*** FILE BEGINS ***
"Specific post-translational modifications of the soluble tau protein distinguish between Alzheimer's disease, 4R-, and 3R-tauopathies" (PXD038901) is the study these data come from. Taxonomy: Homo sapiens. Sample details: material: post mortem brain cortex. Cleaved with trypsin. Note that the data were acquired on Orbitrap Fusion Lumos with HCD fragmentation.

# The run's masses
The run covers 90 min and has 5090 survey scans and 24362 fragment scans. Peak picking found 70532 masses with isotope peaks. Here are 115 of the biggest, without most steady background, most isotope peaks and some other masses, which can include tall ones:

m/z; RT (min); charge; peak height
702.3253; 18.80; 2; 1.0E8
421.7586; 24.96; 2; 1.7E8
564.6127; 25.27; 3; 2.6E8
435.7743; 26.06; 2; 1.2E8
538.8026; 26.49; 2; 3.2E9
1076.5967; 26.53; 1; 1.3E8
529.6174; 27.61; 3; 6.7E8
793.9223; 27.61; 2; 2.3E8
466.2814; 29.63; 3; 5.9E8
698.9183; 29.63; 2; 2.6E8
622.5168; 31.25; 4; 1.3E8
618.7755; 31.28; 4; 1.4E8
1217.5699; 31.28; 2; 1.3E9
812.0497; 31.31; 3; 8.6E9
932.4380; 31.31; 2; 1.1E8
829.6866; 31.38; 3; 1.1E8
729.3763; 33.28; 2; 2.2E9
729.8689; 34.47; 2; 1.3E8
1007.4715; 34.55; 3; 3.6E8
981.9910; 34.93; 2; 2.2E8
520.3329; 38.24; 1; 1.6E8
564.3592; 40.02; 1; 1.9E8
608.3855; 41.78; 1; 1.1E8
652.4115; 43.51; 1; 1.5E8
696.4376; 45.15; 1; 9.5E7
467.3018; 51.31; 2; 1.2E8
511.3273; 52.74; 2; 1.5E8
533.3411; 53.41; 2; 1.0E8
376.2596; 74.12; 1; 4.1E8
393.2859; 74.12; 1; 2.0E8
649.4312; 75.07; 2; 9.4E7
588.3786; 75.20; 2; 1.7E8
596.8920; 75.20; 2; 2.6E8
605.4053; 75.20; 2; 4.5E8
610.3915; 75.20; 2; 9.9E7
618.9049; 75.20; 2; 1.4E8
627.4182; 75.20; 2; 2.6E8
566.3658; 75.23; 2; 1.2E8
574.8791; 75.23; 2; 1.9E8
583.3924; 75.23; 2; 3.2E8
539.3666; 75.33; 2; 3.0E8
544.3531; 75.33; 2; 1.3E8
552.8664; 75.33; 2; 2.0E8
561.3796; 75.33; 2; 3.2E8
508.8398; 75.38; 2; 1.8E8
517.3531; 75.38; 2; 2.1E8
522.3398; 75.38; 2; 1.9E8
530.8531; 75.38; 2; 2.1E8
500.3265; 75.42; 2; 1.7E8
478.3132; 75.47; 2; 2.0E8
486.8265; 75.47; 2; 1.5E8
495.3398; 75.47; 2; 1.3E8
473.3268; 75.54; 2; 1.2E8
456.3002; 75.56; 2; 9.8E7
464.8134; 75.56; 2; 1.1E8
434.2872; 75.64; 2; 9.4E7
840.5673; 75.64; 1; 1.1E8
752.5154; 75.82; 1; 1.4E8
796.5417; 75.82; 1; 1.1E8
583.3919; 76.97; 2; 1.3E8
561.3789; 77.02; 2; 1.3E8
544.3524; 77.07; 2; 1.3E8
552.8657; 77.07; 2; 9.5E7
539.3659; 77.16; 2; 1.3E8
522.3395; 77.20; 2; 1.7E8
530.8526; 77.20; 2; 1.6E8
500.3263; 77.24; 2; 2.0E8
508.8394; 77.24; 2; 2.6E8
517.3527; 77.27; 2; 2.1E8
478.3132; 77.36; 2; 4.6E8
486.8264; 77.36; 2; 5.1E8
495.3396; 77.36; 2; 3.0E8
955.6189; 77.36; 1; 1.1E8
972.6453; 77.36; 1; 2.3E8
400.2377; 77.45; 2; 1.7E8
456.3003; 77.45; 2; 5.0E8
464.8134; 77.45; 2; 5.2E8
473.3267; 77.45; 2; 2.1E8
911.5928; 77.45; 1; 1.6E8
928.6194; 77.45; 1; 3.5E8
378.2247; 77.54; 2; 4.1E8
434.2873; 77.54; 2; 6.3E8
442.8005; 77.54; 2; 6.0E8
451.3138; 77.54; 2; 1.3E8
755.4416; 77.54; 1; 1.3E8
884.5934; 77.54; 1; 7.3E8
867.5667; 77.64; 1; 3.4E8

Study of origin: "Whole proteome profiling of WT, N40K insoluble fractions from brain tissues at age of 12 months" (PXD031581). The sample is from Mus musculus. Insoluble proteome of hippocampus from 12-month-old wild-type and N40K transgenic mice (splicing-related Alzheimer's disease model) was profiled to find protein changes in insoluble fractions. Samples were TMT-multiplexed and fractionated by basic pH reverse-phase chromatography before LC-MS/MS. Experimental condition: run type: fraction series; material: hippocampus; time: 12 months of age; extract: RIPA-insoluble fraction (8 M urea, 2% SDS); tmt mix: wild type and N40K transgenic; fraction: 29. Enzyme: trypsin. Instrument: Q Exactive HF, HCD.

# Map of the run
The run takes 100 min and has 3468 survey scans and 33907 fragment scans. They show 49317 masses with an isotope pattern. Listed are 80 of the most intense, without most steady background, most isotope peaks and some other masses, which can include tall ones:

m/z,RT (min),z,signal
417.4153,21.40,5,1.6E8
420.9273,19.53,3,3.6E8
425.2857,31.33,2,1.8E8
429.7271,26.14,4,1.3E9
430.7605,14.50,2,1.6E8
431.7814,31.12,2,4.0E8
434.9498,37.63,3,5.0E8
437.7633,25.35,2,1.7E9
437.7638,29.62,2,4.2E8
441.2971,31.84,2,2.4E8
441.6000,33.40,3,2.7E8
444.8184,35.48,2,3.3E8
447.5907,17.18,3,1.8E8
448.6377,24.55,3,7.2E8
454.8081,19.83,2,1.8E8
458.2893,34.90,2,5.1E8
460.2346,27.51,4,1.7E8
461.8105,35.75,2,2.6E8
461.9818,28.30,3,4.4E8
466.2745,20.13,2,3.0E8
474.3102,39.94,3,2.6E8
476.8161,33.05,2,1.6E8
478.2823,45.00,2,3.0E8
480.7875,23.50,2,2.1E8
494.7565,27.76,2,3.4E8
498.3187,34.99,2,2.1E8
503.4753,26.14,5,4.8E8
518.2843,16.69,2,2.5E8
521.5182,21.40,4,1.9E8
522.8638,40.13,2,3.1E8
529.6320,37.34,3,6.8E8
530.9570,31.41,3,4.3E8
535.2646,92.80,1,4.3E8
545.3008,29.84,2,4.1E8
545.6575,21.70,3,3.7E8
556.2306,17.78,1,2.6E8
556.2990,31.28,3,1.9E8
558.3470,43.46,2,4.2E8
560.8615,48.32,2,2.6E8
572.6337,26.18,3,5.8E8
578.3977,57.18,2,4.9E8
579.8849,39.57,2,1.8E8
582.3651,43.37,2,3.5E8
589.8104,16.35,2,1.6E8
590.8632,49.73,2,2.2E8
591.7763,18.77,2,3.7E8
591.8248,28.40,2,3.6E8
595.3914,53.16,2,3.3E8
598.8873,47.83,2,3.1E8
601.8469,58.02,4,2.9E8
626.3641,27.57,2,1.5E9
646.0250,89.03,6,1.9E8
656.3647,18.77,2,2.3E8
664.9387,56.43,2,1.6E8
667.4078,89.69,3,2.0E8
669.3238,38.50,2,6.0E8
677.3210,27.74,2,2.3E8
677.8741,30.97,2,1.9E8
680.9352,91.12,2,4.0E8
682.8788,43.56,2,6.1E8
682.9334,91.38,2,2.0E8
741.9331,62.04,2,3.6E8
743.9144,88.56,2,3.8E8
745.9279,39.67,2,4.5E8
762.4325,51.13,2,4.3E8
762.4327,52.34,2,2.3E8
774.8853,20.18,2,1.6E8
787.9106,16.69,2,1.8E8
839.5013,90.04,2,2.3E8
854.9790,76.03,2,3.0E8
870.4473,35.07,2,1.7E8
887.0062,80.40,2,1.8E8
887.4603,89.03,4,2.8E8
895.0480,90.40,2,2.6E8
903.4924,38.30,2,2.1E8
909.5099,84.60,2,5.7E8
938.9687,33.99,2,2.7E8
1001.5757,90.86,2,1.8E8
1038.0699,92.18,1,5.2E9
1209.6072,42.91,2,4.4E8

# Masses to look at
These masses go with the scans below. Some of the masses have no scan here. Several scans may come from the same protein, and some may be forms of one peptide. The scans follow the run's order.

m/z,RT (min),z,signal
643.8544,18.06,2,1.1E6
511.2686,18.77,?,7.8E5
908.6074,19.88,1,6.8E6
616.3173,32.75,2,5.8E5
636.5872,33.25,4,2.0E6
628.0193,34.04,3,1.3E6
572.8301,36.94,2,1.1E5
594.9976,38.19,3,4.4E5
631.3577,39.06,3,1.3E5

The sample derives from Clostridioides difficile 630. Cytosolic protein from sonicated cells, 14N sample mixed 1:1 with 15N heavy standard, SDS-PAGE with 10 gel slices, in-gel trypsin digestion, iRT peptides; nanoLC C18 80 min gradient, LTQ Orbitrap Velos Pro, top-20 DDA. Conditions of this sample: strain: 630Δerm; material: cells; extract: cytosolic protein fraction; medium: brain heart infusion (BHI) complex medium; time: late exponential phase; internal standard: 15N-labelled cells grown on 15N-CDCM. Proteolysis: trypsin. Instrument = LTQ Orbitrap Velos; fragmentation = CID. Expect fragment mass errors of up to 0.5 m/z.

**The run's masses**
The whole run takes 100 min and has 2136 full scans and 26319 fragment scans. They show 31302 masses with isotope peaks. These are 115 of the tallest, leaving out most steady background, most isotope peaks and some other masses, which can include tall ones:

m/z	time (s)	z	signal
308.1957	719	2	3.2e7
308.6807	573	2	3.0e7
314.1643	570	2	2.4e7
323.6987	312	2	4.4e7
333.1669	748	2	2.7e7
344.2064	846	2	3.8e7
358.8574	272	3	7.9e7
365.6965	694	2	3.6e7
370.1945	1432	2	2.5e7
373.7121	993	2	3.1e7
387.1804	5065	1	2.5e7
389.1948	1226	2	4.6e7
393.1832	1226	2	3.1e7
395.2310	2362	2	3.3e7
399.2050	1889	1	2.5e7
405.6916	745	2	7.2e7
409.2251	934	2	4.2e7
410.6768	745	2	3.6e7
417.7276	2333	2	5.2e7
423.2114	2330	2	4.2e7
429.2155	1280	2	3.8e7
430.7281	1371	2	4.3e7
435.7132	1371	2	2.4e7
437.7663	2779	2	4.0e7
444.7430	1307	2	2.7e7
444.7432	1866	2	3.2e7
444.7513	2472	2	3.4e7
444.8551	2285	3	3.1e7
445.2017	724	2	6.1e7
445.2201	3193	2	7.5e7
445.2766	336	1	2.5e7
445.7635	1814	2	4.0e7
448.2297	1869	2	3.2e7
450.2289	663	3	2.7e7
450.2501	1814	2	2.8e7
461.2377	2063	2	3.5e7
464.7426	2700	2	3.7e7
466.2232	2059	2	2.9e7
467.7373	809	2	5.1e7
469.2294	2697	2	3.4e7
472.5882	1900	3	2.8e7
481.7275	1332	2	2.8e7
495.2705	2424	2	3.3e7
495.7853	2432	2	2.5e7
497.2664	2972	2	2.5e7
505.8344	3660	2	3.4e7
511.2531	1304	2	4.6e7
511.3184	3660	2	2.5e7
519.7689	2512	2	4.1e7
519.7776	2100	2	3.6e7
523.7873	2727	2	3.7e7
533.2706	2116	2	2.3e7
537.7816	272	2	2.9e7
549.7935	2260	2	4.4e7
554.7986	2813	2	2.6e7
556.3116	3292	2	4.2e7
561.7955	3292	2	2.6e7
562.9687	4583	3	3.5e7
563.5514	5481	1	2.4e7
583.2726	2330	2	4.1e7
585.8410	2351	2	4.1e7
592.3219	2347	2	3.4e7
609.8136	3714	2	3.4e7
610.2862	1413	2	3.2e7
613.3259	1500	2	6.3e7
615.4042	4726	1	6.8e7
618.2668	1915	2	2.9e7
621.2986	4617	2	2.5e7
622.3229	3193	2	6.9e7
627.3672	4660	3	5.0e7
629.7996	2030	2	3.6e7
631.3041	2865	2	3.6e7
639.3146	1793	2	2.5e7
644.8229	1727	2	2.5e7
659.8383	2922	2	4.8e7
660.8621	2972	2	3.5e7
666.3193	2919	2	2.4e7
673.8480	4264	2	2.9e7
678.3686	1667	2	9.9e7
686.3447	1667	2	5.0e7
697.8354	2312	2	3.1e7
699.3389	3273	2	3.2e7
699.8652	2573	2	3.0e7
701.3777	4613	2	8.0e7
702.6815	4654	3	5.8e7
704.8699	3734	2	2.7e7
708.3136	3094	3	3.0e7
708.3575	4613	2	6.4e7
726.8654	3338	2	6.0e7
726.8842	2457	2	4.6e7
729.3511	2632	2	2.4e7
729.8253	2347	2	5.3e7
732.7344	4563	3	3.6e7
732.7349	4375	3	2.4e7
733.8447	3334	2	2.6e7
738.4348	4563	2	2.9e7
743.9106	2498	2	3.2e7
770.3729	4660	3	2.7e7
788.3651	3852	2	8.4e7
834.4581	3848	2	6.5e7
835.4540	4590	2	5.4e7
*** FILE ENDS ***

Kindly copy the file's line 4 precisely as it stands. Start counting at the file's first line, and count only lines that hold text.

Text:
m/z; RT (min); charge; peak height